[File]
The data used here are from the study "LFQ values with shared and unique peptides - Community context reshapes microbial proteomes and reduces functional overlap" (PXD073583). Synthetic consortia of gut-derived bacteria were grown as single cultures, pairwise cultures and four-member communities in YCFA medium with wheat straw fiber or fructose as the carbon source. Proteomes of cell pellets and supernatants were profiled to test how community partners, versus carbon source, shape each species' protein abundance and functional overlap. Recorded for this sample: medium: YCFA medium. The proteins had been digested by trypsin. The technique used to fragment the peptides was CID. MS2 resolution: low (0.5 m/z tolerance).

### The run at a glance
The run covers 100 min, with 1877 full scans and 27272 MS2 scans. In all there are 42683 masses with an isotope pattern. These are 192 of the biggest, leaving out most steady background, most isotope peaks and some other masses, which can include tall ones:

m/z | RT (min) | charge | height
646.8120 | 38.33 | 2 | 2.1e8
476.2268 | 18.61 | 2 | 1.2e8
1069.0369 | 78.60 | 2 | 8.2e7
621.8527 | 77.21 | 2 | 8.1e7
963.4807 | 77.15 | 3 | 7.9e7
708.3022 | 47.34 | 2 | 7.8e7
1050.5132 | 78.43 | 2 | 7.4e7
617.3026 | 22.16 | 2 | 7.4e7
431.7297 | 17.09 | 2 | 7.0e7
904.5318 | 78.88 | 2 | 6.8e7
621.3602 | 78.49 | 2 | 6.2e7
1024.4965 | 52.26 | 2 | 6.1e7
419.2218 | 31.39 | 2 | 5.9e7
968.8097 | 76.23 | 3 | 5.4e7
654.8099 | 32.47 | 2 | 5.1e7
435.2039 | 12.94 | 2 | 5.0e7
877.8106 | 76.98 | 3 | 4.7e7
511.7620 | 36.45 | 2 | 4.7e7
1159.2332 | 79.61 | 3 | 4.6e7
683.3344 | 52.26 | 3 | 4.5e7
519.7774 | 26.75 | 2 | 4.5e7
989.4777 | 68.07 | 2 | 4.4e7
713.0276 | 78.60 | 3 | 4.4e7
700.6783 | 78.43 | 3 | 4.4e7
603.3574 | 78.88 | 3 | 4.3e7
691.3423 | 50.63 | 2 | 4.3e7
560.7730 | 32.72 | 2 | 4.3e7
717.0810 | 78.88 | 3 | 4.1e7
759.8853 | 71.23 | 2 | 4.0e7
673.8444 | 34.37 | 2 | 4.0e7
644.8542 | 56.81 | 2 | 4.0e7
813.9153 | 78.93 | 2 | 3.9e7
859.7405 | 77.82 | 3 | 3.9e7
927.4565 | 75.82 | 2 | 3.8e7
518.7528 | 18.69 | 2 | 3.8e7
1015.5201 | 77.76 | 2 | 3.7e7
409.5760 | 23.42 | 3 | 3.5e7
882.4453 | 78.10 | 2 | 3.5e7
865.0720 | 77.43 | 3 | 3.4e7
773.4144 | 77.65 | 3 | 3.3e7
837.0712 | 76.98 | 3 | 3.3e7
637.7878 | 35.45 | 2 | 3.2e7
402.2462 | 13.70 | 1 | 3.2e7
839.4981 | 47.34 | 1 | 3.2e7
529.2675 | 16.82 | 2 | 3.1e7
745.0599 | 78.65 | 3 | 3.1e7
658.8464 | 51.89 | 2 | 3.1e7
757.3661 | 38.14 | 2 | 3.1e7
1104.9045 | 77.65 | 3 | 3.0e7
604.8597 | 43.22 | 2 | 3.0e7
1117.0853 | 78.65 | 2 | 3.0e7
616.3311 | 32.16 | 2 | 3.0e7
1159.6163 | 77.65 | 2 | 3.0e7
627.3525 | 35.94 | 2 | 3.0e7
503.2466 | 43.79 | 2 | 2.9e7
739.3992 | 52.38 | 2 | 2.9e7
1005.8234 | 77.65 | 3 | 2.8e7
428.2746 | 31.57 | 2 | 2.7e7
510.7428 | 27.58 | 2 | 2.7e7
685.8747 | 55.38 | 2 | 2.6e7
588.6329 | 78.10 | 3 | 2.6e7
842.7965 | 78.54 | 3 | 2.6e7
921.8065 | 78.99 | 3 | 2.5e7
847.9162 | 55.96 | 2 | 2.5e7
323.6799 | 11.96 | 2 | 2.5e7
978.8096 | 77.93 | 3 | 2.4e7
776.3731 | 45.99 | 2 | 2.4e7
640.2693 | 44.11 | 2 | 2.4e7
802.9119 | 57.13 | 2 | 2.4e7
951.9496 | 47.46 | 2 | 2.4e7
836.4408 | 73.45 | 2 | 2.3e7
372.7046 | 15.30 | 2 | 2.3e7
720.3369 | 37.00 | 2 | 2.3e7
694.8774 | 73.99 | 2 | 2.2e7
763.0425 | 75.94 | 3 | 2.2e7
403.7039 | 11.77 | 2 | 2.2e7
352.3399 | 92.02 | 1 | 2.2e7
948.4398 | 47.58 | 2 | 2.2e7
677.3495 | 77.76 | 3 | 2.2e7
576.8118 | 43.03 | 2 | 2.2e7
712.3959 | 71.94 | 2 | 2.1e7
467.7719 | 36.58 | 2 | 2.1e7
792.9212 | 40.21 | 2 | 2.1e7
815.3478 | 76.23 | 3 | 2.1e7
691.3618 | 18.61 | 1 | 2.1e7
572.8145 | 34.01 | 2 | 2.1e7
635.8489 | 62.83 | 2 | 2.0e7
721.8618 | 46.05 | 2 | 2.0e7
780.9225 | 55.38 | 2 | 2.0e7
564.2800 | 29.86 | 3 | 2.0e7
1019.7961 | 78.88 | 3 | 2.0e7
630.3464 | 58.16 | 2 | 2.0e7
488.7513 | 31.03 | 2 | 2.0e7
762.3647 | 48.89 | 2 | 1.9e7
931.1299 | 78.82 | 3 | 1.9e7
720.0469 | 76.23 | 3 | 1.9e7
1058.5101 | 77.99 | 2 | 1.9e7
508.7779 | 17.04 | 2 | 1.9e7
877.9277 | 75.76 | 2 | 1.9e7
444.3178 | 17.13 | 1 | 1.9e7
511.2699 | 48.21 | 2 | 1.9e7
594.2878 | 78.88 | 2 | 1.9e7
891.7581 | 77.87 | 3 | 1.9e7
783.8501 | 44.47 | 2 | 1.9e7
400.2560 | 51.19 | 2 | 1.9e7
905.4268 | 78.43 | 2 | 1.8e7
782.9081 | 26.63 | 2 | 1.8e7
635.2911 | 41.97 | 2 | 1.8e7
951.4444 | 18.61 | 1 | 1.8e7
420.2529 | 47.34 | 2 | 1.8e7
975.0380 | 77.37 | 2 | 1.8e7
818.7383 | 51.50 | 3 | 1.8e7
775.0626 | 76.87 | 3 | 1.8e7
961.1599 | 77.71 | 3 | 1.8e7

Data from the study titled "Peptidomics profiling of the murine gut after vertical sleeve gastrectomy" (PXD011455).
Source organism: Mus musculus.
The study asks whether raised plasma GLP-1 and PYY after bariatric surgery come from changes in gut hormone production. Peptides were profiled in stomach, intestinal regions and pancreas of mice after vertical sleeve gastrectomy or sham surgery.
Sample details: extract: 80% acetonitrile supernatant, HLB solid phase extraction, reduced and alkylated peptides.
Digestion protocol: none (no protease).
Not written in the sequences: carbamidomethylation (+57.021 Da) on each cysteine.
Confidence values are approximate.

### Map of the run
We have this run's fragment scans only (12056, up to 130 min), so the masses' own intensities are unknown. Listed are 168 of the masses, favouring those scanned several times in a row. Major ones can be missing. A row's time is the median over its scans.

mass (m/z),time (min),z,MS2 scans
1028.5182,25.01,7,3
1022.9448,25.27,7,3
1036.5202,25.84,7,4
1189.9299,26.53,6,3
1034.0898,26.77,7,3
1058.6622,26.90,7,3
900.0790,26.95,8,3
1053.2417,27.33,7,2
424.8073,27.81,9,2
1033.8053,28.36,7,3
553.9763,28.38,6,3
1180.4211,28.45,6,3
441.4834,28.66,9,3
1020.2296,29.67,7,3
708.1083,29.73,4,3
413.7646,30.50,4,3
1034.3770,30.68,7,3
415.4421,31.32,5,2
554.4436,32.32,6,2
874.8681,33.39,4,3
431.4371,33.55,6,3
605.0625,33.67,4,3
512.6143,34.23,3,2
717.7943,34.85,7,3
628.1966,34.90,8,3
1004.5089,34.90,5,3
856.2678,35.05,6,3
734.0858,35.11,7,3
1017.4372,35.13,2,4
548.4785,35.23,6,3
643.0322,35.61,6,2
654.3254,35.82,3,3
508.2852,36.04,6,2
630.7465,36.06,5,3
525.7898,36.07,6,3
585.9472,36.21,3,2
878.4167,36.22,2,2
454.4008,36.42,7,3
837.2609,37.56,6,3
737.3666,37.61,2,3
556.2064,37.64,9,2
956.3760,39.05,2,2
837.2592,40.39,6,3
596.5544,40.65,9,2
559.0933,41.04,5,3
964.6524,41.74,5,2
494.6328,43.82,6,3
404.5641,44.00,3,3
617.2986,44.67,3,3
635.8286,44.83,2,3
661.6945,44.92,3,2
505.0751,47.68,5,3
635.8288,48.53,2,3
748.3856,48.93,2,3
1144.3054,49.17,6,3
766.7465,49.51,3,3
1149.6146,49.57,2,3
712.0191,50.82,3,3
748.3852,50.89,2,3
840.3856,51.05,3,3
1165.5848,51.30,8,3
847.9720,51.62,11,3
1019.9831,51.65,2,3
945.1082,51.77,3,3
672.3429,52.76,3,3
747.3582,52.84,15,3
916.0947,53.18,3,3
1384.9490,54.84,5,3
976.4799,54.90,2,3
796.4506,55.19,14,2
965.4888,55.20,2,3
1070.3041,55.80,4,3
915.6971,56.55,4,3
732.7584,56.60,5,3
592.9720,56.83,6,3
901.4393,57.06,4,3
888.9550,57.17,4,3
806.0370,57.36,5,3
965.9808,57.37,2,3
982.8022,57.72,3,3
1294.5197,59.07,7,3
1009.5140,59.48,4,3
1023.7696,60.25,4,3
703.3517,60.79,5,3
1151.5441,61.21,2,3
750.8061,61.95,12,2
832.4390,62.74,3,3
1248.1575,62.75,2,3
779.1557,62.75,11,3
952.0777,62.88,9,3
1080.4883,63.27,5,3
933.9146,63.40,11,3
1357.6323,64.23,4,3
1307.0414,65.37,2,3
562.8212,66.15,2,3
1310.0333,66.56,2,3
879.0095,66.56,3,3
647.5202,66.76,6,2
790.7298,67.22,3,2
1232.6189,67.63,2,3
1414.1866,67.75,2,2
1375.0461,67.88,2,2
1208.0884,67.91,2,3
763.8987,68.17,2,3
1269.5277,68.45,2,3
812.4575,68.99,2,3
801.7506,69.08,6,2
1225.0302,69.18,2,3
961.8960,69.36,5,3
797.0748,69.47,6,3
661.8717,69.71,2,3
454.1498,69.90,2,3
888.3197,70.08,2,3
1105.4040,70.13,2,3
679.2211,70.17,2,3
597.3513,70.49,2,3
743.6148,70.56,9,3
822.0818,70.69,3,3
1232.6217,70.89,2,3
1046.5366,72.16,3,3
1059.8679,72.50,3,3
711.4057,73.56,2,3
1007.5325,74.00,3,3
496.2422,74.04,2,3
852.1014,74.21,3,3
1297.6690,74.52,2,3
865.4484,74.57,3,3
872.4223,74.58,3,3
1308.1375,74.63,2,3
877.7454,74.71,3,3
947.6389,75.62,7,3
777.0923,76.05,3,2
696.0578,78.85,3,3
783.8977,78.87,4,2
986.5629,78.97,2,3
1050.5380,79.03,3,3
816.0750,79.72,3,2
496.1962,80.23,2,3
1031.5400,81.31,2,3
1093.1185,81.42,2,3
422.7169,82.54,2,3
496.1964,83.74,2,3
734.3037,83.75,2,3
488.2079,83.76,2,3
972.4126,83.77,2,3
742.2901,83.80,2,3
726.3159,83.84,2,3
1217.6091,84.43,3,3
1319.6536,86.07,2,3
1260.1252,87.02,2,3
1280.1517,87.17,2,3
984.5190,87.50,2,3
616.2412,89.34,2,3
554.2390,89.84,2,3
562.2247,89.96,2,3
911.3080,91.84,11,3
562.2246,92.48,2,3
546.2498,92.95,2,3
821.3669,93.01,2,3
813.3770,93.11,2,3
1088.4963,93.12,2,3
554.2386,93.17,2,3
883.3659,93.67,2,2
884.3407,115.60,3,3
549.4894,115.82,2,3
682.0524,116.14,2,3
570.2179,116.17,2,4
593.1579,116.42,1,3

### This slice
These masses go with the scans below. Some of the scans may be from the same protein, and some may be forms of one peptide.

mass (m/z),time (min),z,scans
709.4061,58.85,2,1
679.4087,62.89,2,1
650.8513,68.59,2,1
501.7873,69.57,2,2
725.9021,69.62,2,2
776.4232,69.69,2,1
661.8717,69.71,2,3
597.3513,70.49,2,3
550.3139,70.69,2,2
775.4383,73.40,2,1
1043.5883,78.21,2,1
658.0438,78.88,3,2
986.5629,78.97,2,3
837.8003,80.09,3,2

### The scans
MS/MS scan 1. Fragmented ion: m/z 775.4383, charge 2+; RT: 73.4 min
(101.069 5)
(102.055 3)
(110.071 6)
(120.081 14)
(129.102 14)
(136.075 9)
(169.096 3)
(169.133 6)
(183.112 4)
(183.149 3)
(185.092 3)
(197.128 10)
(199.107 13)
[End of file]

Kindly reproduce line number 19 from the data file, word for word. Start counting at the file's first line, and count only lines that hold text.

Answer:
654.8099 | 32.47 | 2 | 5.1e7